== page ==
Journal Article

Diversity among 2481 <i>Escherichia coli</i> from women with community-acquired lower urinary tract infections in 17 countries

M. Landgren, H. Odén, I. Kühn, A. Österlund and G. Kahlmeter

in Journal of Antimicrobial Chemotherapy

Published on behalf of British Society for Antimicrobial Chemotherapy

Volume 55, issue 6, pages 928-937
Published in print June 2005 | ISSN: 0305-7453
Published online May 2005 | e-ISSN: 1460-2091 | DOI: http://dx.doi.org/10.1093/jac/dki122
Diversity among 2481 Escherichia coli from women with community-acquired lower urinary tract infections in 17 countries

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Objectives: In the recently published ECO·SENS survey, the antimicrobial susceptibility of Escherichia coli from urinary tract infections in women in 16 European countries and Canada was investigated. This study reports the diversity among these E. coli.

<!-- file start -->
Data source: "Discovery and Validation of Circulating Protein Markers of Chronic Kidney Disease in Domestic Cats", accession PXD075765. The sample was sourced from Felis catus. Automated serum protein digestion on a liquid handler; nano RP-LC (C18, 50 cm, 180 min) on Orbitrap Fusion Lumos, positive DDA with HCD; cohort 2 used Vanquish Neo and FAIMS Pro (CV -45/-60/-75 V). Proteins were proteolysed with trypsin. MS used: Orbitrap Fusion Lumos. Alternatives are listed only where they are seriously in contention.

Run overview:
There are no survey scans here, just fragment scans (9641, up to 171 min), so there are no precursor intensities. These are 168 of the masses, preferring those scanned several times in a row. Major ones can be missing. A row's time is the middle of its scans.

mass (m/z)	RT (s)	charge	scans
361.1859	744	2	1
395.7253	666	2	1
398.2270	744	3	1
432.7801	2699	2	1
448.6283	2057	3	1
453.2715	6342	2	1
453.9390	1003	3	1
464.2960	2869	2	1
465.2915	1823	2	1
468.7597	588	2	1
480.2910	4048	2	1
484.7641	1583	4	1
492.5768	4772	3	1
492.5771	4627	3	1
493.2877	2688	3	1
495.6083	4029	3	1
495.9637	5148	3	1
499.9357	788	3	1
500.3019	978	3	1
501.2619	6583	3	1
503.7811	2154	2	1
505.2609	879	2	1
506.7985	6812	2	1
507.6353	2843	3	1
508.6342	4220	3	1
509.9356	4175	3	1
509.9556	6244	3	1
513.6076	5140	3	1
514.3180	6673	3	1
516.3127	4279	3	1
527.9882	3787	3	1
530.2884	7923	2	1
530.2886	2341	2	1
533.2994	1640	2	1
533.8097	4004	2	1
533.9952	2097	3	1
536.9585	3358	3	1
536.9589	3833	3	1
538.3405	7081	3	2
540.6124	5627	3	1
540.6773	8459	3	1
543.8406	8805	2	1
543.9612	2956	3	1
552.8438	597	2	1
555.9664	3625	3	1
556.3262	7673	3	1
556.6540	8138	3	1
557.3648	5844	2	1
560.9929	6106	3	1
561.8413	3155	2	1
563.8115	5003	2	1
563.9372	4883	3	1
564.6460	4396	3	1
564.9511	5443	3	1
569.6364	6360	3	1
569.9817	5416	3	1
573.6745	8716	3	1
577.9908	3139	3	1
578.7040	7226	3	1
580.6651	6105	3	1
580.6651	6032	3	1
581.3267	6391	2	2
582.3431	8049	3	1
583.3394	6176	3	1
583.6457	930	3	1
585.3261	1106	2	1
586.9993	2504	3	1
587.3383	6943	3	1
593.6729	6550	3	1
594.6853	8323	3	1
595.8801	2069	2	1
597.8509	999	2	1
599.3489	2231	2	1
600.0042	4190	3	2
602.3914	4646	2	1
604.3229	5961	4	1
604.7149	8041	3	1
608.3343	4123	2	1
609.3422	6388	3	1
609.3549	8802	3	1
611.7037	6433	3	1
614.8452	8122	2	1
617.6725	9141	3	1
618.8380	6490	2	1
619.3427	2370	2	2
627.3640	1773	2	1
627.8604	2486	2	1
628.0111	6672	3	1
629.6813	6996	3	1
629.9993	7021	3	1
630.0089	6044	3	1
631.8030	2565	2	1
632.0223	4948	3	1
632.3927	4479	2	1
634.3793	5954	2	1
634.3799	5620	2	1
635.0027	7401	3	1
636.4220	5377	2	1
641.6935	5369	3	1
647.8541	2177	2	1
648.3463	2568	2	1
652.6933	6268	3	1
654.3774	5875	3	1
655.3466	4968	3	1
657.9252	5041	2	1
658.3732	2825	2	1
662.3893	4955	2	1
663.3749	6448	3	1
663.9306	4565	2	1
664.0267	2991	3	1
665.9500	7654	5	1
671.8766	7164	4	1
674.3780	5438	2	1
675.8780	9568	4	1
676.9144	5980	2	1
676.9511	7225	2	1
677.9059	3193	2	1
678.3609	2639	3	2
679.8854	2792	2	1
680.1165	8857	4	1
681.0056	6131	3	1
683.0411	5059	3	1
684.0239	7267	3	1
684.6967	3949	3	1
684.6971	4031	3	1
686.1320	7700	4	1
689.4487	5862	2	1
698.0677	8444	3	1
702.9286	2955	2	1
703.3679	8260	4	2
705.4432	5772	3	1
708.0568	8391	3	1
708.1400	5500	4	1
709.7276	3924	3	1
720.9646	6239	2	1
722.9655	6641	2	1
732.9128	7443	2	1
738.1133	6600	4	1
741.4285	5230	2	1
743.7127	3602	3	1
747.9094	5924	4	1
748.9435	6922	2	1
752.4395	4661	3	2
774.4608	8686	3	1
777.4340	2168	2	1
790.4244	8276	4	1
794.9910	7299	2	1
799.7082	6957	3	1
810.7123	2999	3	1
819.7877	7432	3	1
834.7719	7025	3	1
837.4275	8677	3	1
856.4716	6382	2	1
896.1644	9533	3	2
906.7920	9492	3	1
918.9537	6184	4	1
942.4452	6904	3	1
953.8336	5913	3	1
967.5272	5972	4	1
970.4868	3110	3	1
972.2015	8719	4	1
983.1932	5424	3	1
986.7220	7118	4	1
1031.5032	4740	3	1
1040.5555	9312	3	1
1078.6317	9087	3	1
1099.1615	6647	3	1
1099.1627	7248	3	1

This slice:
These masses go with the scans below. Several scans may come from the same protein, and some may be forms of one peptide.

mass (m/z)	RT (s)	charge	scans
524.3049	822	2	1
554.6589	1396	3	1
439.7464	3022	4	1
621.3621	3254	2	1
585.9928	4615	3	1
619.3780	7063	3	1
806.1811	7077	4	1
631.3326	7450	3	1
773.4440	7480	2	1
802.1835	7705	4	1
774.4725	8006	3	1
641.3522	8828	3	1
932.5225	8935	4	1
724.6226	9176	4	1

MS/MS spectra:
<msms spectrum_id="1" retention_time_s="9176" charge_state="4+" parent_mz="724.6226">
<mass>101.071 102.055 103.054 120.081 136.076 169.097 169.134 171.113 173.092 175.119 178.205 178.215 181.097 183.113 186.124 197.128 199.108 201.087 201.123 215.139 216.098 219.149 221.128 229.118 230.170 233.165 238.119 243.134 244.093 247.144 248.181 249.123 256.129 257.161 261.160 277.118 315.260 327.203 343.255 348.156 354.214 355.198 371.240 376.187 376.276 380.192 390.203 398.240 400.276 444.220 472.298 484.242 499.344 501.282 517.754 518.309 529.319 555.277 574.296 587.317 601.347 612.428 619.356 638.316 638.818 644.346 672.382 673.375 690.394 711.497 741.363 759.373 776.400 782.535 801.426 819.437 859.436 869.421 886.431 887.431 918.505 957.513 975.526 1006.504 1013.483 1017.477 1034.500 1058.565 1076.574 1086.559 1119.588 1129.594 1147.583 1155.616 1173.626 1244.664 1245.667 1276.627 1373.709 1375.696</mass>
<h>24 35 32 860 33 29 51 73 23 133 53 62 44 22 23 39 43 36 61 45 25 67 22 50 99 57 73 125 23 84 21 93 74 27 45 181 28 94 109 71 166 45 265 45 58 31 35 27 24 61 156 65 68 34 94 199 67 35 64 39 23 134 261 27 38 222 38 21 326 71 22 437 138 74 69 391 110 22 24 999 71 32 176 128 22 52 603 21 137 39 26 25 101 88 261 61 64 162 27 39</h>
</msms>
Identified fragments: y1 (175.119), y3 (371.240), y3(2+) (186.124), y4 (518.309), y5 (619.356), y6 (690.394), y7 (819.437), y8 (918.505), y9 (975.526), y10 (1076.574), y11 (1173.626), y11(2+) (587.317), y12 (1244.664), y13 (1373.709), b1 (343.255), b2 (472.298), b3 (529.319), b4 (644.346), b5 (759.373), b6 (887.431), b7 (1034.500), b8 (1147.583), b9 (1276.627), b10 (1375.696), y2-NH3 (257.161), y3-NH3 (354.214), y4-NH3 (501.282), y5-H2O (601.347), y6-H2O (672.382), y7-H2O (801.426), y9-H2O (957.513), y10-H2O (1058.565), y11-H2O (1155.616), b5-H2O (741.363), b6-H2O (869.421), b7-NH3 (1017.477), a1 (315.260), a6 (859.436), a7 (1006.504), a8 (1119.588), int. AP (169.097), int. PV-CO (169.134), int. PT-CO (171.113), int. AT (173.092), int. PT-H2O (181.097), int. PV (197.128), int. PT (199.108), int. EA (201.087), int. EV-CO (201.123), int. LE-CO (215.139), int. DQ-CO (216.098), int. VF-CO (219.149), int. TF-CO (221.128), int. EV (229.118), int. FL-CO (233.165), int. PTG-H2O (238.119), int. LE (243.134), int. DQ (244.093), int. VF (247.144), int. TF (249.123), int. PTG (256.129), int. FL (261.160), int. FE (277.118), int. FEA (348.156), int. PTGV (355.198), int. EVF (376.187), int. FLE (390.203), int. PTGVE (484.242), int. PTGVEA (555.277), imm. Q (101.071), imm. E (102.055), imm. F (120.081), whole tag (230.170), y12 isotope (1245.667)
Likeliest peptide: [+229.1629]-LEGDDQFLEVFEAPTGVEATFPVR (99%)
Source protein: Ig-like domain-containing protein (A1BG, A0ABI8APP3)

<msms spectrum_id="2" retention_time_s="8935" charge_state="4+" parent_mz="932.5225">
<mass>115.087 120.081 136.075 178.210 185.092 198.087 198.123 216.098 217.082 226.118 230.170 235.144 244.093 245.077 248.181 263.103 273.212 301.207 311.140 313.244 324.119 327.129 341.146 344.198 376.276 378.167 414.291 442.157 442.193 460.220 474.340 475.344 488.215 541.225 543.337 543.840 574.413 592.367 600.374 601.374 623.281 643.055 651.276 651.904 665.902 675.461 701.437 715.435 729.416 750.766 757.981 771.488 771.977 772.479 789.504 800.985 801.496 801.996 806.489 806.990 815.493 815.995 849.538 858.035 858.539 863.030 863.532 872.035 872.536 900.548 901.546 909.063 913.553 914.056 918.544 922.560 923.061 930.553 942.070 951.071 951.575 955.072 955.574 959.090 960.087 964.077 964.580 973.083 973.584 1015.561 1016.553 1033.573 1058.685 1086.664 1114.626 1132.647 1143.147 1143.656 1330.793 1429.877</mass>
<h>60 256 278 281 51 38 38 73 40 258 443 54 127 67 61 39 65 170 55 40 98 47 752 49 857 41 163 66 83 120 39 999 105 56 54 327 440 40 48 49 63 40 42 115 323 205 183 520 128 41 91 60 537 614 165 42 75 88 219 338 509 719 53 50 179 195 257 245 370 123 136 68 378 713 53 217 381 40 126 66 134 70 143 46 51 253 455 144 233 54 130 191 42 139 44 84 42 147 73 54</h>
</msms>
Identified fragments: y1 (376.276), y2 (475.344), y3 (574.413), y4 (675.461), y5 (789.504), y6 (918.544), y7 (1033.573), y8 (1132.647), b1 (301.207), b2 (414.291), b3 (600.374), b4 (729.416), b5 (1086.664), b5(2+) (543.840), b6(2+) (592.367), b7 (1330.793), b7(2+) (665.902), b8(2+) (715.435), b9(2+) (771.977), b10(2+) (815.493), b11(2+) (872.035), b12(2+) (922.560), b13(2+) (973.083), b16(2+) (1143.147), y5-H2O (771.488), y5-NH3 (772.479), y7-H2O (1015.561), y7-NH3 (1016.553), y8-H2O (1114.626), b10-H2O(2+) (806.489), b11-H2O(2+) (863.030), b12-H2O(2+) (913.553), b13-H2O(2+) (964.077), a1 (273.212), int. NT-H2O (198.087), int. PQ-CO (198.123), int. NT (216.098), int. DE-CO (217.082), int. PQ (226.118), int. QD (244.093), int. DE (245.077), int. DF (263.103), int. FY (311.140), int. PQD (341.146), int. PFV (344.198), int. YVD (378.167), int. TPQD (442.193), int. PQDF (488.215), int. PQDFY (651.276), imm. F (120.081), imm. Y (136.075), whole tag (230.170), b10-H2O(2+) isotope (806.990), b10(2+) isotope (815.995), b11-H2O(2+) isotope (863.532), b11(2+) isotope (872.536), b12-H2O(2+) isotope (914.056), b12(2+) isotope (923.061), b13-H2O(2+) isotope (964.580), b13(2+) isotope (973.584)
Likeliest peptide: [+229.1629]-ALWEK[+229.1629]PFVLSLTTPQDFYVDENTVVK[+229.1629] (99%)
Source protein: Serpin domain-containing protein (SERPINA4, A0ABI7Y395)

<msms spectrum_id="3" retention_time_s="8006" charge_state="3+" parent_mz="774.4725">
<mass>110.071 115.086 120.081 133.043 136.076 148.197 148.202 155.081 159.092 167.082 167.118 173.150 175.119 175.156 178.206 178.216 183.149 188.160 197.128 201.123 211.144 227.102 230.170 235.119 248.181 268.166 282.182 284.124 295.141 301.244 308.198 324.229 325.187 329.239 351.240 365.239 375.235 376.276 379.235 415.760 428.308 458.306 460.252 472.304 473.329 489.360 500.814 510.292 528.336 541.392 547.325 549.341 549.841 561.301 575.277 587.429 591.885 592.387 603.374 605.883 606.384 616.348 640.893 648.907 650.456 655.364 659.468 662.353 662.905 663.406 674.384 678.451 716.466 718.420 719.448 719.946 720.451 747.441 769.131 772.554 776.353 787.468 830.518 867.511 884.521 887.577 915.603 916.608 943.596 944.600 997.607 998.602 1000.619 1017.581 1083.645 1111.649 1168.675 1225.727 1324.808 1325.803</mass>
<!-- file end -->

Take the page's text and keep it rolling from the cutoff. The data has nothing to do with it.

Methods: The 2481 E. coli, typed with the PhenePlate™ (PhP) System utilizing the dynamics and end result of 11 biochemical reactions in a microplate system, were clustered and the Simpson's index of diversity calculated.

Results: Seventy-four Common PhP Types (CT) comprising 2067 isolates and 414 Single Types (Si) were identified. Of these, 916 isolates (37%) belonged to one of the four most frequent CT (arbitrarily numbered CT48, 10, 26 and 20). CT48 with 400 isolates and 11 different susceptibility patterns, was widely disseminated across Europe and Canada and was the most frequent type in 13 countries and the second most frequent in the remaining four countries. Sixty-four per cent of the E. coli were susceptible to all eight investigated antimicrobials (CT48: 73%, CT10: 77%, CT26: 62% and CT20: 37%). Forty-six different susceptibility patterns were seen, the three most common being isolated resistance to ampicillin, resistance to ampicillin and trimethoprim, and isolated resistance to trimethoprim. Multiresistance, here defined as resistance to four or more of the investigated antibiotics, was distributed among E. coli belonging to several PhP types.

Conclusions: There was no obvious correlation between the phenotypes identified with the PhP System and the susceptibility pattern. The data did not indicate clonal dissemination within or between countries as a major reason for differences in antimicrobial resistance rates.

Keywords: E. coli; clonality; typing; PhP; UTI

Journal Article.  4224 words. 

Subjects: Medical Oncology ; Critical Care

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